1. Finding comfort in alcohol or drugs

In Britain polls have found that empty nest mothers are  resorting to alcohol as a way to cope once their children have left home. They admit to drinking on their own and usually on a daily basis. They think of their drinking as ‘moderate’  and do not realize that, according to doctors, a couple of glasses of wine each day can cause as much, if not more, damage than binge drinking.  Mothers who have experienced addiction before they had children may fall more easily into this trap once their children leave.

2. Looking for someone else to fill the gap

Meri Brown who stars in the reality show Sister Wives,  revealed that she struggled with loneliness once her daughter Mariah left for college. She finally told the members of her family that she had been lured into an online relationship by someone with a fake persona. There are many women who suffer from loneliness that become the victims of what is called ‘catfishing’. By the number of requests I receive on skype from good looking males who professed to be professors, engineers, majors etc. I realized just how easy it may be to fall into this kind of trap, especially if you are   lonely. If a person proceeds very quickly  to ‘romance’ you over chat and email, they’re most likely a ‘catfish’ and it won’t be long before they ask you for money.

Finding solace in the arms of the wrong person, if you are a divorced woman experiencing an empty nest,  is another danger. Some people, especially those with low self esteem, find it almost impossible to be alone. They would rather have any partner than no partner at all. When you feel that you no longer have a purpose in life, it may be tempting to find another person to cling to but this could lead to more stress rather than happiness.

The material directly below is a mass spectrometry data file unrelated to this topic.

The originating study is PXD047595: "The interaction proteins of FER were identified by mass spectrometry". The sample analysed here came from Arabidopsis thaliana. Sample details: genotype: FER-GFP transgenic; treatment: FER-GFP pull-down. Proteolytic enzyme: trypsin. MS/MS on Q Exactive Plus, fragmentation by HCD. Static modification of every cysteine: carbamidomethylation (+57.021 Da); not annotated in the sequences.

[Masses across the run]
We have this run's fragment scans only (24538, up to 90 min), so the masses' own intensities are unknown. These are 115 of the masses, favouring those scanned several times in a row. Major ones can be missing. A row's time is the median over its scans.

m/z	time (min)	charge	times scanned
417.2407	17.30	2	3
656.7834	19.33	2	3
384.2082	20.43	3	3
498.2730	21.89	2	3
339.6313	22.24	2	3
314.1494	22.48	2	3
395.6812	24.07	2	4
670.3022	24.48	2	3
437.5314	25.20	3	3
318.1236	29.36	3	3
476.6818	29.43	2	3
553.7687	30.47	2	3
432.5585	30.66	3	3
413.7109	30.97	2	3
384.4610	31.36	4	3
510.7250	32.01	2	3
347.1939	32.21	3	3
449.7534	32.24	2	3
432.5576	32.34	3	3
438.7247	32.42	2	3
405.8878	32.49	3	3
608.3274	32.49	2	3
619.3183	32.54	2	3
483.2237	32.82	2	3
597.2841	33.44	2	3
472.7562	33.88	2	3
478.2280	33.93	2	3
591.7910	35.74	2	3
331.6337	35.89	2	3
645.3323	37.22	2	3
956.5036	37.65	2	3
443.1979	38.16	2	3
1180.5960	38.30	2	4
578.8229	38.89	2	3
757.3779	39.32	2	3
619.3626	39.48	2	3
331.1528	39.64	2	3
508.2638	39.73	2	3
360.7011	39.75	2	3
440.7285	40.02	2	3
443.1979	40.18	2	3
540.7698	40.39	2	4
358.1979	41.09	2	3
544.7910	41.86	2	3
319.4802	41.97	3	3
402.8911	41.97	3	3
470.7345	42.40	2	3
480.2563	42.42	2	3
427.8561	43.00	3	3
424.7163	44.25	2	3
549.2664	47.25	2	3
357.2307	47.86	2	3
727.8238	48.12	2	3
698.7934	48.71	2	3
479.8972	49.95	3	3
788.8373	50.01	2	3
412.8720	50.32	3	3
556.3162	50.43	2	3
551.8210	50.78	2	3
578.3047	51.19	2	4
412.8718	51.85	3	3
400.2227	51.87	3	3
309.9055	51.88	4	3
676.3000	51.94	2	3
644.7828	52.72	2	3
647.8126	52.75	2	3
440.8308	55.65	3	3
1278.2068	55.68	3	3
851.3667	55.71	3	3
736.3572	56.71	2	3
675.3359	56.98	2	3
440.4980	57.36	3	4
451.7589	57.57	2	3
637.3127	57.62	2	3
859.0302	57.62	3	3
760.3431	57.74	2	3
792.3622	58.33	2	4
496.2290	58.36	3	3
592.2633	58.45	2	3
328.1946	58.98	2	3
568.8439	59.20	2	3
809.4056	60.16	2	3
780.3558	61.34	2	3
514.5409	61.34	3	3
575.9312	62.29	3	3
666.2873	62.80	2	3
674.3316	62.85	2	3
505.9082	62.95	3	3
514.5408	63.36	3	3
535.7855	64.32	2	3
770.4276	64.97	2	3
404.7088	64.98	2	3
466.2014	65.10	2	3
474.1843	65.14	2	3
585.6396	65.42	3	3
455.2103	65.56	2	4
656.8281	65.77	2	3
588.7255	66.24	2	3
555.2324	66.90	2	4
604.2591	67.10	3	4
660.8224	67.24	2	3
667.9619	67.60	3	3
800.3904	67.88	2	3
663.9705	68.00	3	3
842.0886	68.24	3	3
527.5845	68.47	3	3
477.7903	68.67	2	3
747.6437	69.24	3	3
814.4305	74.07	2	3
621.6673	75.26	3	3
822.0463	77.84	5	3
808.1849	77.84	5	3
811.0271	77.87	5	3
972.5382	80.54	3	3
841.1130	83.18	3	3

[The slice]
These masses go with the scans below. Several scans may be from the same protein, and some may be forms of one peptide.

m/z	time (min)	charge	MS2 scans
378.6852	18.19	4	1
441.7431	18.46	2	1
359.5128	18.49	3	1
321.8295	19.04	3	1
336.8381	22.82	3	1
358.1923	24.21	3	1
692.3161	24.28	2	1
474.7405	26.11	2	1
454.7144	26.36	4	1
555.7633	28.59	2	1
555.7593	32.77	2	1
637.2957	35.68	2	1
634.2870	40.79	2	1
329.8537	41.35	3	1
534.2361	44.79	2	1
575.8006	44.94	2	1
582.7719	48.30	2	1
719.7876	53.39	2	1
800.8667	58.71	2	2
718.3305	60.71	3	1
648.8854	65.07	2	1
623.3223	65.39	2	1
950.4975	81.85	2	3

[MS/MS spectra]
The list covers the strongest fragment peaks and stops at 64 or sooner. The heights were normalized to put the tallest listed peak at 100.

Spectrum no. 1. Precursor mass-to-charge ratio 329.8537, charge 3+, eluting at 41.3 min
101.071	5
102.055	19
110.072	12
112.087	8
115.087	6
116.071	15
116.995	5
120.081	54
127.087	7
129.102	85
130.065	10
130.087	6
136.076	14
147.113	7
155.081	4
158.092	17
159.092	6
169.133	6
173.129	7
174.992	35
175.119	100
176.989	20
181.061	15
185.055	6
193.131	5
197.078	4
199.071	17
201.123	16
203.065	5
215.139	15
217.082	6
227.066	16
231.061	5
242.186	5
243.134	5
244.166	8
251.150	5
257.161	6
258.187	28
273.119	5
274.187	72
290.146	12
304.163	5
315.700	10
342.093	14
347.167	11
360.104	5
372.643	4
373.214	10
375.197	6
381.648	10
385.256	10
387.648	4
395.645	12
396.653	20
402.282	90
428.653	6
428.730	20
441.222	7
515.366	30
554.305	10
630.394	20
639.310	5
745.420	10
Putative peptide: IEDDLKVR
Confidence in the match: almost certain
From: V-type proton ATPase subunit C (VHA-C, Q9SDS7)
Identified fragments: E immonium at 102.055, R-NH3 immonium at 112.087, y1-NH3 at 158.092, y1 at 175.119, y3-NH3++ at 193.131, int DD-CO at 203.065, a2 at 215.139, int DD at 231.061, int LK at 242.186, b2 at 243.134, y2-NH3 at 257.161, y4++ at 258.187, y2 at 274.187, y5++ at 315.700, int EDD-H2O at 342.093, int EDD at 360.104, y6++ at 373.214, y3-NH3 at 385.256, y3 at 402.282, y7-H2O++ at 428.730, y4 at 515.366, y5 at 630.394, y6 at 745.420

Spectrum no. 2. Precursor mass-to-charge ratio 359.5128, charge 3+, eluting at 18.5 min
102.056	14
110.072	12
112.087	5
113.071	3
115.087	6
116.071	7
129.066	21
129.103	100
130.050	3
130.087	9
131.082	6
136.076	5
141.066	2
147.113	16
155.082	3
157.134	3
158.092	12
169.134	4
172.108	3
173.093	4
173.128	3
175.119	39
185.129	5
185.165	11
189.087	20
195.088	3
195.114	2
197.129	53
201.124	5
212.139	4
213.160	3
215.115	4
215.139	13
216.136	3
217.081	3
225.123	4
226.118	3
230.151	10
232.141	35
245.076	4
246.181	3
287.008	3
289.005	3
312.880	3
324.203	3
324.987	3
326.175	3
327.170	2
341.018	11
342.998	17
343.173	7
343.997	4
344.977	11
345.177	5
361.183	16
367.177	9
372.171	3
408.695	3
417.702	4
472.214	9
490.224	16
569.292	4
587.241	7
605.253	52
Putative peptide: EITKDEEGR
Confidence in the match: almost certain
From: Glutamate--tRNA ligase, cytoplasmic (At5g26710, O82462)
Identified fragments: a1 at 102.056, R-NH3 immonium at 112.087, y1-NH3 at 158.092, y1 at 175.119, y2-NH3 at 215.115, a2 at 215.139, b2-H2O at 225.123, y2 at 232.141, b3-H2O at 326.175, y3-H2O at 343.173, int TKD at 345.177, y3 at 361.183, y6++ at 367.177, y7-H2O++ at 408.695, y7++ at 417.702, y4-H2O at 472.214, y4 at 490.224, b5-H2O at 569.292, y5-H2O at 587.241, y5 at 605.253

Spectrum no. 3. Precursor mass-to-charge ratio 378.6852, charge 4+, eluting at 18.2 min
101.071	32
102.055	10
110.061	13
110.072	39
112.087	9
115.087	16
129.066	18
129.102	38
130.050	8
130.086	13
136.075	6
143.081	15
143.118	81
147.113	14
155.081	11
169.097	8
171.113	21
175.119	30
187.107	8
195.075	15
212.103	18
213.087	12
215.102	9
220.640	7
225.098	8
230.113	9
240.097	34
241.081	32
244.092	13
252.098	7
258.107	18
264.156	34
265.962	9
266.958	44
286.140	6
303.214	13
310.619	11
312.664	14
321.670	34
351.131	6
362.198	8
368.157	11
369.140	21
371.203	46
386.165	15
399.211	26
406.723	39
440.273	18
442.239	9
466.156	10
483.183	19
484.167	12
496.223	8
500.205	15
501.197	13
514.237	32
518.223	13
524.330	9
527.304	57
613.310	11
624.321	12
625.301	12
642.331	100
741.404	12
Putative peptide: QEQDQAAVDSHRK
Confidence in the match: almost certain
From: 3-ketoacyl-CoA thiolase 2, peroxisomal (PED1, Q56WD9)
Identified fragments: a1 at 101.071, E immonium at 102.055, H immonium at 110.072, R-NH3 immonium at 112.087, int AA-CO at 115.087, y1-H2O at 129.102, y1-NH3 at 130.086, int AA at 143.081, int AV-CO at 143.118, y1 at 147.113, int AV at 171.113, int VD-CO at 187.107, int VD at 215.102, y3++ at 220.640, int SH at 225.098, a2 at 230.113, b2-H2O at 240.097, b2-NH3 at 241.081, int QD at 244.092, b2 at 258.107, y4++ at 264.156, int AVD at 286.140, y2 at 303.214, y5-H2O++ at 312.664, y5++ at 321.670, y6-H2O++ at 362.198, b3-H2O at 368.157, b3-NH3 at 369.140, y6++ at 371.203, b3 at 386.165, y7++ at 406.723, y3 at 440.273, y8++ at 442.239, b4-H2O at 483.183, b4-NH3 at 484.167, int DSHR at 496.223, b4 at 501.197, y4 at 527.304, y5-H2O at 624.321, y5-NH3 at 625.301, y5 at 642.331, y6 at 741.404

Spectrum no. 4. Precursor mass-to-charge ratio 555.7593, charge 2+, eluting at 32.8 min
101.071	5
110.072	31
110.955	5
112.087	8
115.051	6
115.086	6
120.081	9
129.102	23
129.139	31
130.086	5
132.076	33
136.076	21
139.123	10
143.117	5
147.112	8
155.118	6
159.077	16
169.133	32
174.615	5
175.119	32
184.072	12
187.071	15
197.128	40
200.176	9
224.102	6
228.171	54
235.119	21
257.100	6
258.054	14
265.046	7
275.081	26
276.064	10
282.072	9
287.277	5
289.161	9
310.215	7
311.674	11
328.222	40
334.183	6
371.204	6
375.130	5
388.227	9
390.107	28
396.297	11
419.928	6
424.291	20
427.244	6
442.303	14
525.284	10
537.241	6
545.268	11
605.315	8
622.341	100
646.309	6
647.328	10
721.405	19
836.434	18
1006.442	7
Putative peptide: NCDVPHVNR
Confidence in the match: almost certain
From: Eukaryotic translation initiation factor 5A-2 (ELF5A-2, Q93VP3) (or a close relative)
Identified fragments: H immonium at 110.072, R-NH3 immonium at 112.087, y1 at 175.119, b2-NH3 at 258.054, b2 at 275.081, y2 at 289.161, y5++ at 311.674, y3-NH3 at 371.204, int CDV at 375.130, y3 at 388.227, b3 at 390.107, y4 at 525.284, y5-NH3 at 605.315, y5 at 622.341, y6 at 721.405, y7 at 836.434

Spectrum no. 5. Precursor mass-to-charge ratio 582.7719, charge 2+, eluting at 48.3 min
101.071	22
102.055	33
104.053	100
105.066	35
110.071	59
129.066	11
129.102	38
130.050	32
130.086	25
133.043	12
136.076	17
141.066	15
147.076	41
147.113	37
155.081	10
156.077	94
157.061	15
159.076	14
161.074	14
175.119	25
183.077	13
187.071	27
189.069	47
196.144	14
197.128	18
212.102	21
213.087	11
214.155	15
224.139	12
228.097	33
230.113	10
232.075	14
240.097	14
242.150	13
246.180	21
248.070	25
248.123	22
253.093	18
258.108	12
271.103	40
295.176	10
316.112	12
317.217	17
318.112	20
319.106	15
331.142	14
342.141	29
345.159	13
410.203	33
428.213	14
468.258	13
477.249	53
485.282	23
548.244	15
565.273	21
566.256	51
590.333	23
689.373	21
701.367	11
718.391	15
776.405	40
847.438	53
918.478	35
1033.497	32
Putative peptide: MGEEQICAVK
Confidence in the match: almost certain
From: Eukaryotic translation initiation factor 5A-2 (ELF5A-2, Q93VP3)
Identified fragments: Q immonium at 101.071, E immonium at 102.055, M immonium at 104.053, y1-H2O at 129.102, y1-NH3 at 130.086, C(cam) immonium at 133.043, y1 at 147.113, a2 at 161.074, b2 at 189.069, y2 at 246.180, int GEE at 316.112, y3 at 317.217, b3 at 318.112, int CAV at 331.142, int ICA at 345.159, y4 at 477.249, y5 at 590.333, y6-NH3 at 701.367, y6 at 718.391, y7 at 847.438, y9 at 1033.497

One of the most unusual ways I have ever heard of dealing with empty nest loneliness is the woman who knitted herself a son. Marieke Voorsluijs from the Netherlands is a textile designer. She says that she and her son laugh a lot about him needing his own space and her still having a need to smother him with love. She told Bored Panda that she had a lot of fun making a life-sized replica out of wool with her son contributing creative ideas.  The replica wears a cap, a knitted sweater, sneakers and even has an ipod.

5 positive ways to deal with empty nest depression

Is it normal to feel sad and lonely when a child leaves home? Yes, of course.  However, if you find your emotions are interfering with your daily life and you’re resorting to destructive behavior, it has gone way too far and you need help. It’s time to consult a mental health professional.

REALIZE that you are not alone in your grief. It is something that affects most parents when their children leave home.

RECOGNISE that it often occurs at the same time as other life changes such as menopause, illhealth and retirement, This means it is often not such a simple issue but  compounded by other factors.

ACCEPT that sadness and crying are normal reactions.

BELIEVE it is important to give yourself time to work through your grief. You don’t want to wallow in it but you also can’t hurry it along.

FIND SUPPORT if you feel life is no longer worth living, you are not able to continue with daily activities and you keep crying all the time over a long period.

Here are some tips on how to cope if you are experiencing feelings of being ‘down’ but do not feel that you need the help of a professional. It is never easy to just ‘snap out of it’ when going through depression but you can do some things that help. Feeling better will take time and you have to start small. Taking small actions every day will help over time.

1. Work on your self-image

It’s the perfect time to rediscover yourself and build your self-esteem.  Most mothers are self-sacrificing for the sake of their children. They do not have much time to spend on their own pursuits. This new phase offers the opportunity to spend time on what may have put to one side whilst rearing children.